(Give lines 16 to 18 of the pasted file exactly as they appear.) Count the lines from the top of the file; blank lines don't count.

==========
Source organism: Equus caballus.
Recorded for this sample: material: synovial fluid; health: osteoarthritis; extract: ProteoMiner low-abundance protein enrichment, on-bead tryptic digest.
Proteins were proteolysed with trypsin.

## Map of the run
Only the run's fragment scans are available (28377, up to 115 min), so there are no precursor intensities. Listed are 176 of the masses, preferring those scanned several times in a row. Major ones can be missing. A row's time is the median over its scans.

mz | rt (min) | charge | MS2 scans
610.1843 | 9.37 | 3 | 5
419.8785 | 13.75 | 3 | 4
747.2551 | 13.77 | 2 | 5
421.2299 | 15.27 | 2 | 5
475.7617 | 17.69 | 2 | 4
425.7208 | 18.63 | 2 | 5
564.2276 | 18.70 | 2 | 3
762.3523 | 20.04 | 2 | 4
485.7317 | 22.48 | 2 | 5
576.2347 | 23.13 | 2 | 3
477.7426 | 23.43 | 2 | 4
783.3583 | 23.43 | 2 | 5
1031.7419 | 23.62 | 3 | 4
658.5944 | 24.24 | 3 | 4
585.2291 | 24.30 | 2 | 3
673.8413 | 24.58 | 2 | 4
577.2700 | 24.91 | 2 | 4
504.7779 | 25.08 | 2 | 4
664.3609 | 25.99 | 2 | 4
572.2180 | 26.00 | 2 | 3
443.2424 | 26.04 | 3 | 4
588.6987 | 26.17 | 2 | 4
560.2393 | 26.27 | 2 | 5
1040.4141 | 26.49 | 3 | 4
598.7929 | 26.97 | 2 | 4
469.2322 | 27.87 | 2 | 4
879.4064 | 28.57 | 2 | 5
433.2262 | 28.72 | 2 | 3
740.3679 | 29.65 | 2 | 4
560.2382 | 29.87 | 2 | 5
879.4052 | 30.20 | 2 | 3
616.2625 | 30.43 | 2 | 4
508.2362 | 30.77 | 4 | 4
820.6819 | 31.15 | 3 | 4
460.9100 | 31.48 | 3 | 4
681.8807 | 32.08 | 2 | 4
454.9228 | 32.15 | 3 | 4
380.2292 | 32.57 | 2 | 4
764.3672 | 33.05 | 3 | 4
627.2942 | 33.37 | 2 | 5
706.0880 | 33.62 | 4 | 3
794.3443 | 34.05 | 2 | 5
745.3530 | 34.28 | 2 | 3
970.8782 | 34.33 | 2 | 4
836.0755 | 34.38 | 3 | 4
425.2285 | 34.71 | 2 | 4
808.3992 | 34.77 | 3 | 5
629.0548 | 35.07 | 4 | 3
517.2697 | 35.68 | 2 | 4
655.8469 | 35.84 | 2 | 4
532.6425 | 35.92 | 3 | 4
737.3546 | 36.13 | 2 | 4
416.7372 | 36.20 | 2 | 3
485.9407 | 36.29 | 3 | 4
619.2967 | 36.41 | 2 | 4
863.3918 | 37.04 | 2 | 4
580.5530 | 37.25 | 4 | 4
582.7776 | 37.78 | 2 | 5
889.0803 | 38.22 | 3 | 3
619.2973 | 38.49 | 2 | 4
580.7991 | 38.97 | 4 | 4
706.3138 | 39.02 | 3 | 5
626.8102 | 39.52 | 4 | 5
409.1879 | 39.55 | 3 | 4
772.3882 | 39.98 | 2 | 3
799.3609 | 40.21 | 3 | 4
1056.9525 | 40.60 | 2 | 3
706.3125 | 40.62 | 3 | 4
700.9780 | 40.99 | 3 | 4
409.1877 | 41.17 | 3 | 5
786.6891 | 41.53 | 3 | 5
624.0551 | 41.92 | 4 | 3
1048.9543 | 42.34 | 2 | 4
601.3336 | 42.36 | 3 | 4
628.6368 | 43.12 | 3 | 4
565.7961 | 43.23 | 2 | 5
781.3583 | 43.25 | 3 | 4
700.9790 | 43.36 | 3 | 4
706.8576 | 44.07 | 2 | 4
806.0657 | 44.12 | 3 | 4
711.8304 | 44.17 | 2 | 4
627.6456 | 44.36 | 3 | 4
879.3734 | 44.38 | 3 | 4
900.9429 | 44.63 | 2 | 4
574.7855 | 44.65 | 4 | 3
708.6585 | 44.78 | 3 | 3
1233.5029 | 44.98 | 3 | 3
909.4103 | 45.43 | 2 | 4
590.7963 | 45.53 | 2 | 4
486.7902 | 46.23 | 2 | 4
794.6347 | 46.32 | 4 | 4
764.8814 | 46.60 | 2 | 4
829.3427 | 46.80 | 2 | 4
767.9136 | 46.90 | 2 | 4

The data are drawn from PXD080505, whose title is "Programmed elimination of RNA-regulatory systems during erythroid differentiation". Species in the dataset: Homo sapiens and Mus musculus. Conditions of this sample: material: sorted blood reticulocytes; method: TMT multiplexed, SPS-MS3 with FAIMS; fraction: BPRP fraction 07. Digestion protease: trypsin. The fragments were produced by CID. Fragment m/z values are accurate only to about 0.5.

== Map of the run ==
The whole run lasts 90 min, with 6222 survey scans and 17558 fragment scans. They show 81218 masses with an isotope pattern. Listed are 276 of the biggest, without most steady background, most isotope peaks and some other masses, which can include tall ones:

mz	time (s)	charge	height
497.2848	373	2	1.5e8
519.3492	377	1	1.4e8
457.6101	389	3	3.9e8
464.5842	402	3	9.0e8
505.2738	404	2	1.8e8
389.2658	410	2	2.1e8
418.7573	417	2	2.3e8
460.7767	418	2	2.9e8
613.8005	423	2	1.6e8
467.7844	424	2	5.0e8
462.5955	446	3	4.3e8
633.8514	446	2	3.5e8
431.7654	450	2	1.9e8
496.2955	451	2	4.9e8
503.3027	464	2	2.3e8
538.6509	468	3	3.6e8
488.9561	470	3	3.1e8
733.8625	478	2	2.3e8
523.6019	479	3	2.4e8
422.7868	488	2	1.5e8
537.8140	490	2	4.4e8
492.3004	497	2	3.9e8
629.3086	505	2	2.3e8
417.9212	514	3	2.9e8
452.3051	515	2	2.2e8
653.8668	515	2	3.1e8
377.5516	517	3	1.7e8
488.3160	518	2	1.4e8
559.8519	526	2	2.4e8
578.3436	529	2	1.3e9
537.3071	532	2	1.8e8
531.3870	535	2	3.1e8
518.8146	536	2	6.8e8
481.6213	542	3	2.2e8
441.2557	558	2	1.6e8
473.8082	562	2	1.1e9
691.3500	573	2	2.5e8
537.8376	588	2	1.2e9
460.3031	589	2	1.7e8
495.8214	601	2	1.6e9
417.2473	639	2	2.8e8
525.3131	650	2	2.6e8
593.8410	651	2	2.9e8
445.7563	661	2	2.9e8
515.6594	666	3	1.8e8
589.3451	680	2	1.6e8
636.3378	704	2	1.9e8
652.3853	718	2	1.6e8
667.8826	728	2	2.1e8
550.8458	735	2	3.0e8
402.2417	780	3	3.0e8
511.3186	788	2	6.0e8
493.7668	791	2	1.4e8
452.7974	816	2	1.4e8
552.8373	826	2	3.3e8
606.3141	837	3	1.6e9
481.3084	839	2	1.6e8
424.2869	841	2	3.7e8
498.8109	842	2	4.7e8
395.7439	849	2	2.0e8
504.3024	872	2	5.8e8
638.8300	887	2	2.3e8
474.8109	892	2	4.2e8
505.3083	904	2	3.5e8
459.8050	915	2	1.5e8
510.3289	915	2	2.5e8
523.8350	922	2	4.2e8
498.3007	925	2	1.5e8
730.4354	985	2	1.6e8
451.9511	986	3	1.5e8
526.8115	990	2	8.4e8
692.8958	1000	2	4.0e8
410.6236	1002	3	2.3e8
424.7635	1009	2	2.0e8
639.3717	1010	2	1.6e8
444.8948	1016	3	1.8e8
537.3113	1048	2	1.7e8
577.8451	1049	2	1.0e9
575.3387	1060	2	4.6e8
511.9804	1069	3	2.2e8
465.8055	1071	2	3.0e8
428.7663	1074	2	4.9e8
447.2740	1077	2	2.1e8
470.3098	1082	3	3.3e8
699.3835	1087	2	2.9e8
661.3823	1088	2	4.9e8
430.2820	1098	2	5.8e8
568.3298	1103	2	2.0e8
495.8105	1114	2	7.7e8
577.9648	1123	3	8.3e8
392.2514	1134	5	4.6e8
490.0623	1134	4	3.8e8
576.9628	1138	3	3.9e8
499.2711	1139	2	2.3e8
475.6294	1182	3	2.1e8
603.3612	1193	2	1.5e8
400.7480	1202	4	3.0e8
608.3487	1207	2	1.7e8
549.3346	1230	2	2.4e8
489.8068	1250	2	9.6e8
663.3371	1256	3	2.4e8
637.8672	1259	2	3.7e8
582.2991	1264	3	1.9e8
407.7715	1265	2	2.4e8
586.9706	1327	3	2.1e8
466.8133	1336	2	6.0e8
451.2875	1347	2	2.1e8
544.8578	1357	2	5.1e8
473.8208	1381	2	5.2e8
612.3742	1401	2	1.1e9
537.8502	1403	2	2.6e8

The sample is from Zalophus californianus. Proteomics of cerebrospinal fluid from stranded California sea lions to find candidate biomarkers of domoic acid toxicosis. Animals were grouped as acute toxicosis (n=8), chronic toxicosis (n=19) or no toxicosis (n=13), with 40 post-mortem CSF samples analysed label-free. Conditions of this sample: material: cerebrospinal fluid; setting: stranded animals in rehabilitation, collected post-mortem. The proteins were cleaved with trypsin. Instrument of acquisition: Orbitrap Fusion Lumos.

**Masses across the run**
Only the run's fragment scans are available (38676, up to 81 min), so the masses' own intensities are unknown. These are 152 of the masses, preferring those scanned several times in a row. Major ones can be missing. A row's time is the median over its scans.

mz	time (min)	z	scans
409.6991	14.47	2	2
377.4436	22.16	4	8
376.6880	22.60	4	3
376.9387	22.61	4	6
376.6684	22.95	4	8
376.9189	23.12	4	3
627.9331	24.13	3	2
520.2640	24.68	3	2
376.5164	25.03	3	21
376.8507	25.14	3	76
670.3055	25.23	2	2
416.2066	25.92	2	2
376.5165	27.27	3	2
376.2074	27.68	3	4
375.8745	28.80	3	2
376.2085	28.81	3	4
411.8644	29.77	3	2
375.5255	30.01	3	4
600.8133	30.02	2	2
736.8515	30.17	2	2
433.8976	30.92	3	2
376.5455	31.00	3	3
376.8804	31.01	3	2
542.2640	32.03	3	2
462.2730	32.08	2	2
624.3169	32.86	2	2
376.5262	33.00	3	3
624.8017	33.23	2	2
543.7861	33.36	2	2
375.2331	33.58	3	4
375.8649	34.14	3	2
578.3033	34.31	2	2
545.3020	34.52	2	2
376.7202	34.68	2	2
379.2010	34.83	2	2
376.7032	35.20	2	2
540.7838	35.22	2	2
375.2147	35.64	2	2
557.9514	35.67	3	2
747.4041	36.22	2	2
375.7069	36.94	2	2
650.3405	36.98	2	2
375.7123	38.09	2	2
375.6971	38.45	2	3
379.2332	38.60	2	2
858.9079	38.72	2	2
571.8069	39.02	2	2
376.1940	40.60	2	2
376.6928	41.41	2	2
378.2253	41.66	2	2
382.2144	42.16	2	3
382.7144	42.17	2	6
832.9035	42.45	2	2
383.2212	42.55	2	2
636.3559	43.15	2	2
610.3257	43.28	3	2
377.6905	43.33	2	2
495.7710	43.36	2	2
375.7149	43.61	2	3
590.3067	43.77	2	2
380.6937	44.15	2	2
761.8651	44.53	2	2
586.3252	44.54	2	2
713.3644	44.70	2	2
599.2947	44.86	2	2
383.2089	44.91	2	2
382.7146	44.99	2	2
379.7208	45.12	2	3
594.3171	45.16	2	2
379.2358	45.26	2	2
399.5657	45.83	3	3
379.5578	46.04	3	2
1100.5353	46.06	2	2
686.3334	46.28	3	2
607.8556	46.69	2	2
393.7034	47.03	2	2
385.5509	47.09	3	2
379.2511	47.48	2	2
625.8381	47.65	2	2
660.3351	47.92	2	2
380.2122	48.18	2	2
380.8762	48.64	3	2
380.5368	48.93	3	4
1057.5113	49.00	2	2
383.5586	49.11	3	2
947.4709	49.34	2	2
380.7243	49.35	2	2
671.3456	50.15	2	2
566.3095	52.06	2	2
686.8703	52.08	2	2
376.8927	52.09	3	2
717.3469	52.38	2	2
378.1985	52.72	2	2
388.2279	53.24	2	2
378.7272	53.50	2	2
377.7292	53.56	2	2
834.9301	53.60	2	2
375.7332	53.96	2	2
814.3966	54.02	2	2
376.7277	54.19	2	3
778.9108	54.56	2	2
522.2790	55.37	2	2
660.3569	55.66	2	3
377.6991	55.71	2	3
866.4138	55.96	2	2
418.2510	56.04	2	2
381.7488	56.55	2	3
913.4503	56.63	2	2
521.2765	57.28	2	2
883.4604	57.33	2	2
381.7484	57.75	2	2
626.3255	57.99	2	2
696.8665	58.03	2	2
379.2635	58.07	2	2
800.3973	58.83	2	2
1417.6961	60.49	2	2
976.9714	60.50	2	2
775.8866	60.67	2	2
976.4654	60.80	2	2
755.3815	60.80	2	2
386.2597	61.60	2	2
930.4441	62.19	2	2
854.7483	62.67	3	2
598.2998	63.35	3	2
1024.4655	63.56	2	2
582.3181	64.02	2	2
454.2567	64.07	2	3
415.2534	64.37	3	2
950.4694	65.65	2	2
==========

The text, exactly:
576.2347 | 23.13 | 2 | 3
477.7426 | 23.43 | 2 | 4
783.3583 | 23.43 | 2 | 5